YOUNGSTOWN – The city accepted at least $ 811,053.37 as part of a $ 26 billion national opioid settlement against Johnson & Johnson and three companies selling the drugs.
In a special session on Thursday, the city council approved the settlement, followed by the control committee.
Payments are made over 18 years.
The city’s stake could rise to $ 1,158,647.67 if other conditions are met, said Law Director Jeff Limbian. The city council decides on the distribution of the money.
Mayor Jamael Tito Brown said he would use the money on health and law enforcement issues related to the opioid crisis and drug education.
When asked if the proposed deal was fair, Brown said, “How much will you make if you give us an deal?”
The proposed settlement stipulates that Johnson & Johnson, along with three opioid drug distributors – AmerisourceBergen, Cardinal Health, and McKesson Corp. – Has to pay $ 26 billion.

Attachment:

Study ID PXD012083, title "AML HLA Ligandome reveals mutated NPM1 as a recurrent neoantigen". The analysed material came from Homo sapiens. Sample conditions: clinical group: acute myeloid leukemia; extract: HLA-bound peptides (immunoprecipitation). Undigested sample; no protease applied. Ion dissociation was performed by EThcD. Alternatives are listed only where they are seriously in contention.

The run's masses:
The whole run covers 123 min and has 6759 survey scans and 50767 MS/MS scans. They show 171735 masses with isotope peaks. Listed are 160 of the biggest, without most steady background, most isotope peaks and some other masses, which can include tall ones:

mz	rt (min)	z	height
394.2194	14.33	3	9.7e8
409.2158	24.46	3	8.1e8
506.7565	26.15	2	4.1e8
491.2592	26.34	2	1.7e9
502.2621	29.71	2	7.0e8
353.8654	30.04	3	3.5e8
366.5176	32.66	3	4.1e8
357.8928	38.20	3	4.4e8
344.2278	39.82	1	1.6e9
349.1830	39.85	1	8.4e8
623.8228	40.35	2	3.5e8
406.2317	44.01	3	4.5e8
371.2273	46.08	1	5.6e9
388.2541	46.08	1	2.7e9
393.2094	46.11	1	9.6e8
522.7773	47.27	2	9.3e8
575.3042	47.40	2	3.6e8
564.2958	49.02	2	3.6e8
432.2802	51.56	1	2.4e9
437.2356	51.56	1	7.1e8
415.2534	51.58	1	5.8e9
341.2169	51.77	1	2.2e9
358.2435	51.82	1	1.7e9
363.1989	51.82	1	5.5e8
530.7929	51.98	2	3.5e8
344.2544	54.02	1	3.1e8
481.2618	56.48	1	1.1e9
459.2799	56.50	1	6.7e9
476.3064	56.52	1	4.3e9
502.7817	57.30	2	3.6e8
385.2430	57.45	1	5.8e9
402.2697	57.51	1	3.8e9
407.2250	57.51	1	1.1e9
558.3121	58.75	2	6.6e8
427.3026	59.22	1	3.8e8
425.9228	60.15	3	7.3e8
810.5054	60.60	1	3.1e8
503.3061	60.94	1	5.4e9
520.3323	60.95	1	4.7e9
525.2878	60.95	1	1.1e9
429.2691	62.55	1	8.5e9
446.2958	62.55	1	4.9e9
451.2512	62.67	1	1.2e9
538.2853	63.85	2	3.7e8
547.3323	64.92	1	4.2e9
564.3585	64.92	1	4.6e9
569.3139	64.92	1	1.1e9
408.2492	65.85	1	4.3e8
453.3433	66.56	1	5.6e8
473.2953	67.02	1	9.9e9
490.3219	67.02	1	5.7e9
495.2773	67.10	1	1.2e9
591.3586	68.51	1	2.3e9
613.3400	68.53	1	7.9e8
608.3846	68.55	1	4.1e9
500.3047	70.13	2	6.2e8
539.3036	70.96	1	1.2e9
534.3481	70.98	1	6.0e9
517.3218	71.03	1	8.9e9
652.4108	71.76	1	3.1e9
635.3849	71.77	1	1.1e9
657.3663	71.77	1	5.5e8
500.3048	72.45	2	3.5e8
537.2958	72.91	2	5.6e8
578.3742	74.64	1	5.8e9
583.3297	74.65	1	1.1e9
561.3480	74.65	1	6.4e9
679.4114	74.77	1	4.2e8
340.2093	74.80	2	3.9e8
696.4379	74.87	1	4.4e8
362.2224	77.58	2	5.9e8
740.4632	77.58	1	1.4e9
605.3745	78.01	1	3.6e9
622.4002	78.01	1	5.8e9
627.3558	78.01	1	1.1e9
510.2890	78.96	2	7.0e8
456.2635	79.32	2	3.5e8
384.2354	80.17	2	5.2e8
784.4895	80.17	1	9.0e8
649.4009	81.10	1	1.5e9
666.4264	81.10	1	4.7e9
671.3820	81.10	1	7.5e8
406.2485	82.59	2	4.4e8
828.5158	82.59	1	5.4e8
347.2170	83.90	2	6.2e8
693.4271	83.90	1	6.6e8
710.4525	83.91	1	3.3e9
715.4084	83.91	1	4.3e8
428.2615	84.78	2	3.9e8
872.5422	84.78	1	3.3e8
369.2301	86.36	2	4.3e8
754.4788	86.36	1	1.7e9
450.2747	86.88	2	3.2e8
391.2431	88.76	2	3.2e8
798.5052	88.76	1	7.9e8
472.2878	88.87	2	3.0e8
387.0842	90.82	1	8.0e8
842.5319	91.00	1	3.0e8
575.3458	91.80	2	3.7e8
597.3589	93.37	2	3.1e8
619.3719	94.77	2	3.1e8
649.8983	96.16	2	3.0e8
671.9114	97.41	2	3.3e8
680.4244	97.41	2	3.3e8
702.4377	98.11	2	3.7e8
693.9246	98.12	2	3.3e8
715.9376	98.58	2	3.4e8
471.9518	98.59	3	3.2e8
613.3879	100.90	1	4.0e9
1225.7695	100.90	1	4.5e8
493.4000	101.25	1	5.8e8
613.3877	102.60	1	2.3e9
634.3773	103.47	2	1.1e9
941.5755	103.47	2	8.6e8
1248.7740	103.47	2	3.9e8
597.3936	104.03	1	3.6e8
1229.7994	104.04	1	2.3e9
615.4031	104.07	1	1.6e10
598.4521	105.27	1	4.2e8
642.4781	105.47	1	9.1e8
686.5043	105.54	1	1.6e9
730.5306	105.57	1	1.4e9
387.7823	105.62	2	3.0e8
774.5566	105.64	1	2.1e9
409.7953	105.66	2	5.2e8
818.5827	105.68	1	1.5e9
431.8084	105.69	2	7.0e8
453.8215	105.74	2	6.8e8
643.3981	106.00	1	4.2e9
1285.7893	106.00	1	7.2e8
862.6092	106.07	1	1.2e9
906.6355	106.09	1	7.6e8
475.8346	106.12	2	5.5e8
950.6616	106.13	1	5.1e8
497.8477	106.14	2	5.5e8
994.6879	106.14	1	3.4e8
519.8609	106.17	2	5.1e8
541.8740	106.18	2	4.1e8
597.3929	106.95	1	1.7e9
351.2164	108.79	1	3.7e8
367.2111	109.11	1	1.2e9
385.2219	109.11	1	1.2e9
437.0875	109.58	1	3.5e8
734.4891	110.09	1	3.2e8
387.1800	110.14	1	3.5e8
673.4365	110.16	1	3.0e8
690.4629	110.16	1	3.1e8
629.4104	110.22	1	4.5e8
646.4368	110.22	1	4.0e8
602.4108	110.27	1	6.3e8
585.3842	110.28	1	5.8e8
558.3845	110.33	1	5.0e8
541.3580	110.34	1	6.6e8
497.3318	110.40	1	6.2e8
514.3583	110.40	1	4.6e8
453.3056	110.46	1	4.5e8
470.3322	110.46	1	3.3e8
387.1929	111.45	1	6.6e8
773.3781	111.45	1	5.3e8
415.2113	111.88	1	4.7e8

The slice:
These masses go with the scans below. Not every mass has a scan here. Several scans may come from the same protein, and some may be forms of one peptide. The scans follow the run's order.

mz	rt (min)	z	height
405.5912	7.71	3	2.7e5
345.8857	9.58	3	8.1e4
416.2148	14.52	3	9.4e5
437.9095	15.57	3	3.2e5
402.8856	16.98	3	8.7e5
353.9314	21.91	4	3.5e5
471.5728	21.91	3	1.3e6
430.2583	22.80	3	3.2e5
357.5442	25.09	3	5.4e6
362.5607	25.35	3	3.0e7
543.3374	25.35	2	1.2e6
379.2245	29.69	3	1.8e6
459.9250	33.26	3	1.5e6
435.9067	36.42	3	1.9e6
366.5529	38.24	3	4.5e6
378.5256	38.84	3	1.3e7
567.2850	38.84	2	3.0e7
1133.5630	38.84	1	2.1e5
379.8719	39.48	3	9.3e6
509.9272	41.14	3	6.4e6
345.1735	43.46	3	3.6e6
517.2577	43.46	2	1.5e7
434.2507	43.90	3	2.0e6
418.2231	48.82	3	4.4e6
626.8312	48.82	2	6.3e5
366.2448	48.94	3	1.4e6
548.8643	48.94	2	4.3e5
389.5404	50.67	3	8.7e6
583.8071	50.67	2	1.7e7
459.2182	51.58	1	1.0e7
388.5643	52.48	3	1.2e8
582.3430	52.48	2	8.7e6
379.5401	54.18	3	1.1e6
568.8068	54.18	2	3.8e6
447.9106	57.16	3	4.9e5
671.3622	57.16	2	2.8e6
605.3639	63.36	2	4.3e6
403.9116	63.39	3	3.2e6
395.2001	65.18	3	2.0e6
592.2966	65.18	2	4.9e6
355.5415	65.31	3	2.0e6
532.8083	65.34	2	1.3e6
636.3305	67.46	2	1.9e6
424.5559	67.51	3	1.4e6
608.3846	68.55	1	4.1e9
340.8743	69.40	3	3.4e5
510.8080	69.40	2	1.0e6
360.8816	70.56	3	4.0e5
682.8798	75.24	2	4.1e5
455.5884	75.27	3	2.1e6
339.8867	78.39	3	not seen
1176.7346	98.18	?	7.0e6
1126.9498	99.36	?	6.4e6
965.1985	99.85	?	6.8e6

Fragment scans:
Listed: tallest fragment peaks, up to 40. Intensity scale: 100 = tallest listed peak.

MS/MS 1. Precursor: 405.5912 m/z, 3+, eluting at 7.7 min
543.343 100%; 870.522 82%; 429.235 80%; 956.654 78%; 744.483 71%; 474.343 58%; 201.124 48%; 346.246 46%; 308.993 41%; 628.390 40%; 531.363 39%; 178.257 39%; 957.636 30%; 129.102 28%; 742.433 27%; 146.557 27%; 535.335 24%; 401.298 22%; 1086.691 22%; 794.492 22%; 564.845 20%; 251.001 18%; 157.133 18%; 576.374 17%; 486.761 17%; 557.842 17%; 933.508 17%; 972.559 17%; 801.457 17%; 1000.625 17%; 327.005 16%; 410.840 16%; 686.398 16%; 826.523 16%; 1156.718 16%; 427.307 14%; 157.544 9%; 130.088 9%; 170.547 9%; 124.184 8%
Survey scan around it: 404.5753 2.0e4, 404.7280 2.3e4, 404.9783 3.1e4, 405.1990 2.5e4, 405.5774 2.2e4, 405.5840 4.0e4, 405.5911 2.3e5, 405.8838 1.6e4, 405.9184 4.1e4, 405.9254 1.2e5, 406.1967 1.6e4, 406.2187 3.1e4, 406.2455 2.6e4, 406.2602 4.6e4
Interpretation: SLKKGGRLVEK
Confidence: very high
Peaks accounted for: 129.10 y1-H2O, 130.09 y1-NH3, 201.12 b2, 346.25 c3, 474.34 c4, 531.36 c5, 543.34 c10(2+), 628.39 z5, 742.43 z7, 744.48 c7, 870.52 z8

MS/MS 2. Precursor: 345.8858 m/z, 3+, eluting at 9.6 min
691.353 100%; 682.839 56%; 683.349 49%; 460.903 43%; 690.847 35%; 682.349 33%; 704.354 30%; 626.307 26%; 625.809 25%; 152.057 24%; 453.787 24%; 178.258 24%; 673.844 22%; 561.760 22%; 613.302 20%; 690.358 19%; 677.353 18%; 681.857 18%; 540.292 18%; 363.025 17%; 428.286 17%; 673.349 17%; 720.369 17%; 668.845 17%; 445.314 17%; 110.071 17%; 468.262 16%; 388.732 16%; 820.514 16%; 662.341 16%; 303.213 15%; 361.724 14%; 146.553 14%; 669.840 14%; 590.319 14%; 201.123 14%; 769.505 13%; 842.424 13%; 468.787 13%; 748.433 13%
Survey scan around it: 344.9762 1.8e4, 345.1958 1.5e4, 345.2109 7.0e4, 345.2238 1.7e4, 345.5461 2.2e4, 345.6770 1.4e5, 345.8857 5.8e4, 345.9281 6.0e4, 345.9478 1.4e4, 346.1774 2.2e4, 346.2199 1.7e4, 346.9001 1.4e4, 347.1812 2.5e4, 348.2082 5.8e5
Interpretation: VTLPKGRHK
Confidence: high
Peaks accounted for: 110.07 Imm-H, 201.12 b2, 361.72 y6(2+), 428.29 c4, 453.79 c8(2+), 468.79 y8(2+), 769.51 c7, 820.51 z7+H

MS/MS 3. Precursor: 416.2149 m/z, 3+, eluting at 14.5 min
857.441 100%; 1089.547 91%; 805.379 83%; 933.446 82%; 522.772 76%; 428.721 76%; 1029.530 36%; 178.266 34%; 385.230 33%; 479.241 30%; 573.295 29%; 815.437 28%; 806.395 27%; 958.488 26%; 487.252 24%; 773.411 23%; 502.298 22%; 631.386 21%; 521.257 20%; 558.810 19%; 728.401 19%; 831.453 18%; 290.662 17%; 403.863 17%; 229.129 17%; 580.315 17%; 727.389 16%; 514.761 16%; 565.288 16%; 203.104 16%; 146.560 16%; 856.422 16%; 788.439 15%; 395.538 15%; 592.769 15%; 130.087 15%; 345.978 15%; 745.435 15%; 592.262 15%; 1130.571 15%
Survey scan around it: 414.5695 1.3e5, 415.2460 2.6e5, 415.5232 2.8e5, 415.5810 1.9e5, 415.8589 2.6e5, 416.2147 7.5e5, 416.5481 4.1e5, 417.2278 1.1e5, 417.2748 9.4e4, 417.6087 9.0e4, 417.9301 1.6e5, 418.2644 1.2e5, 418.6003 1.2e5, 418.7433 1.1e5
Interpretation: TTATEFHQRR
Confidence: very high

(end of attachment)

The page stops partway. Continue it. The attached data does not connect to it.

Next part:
Ohio and its subdivisions will receive approximately $ 804.9 million from this settlement, with the state receiving 15 percent, local governments 30 percent and 55 percent going to OneOhio, a group of most of the state’s counties and several local governments that a nationwide foundation to develop and monitor funding for response to the crisis.
Also on Thursday, the council’s general improvement committee heard from officials at Youngstown State University about a proposal to the YSU Foundation to purchase two parcels on Fifth Avenue and Wood Street for $ 16,000.
The foundation plans to use the parcels for up to 40 parking spaces near the Mahoning Valley Innovation Commercialization Center, which opened last month.
The Council asked for a delay at a July 27 meeting in order to obtain further information. The council is expected to approve the sale at its next meeting on August 25th.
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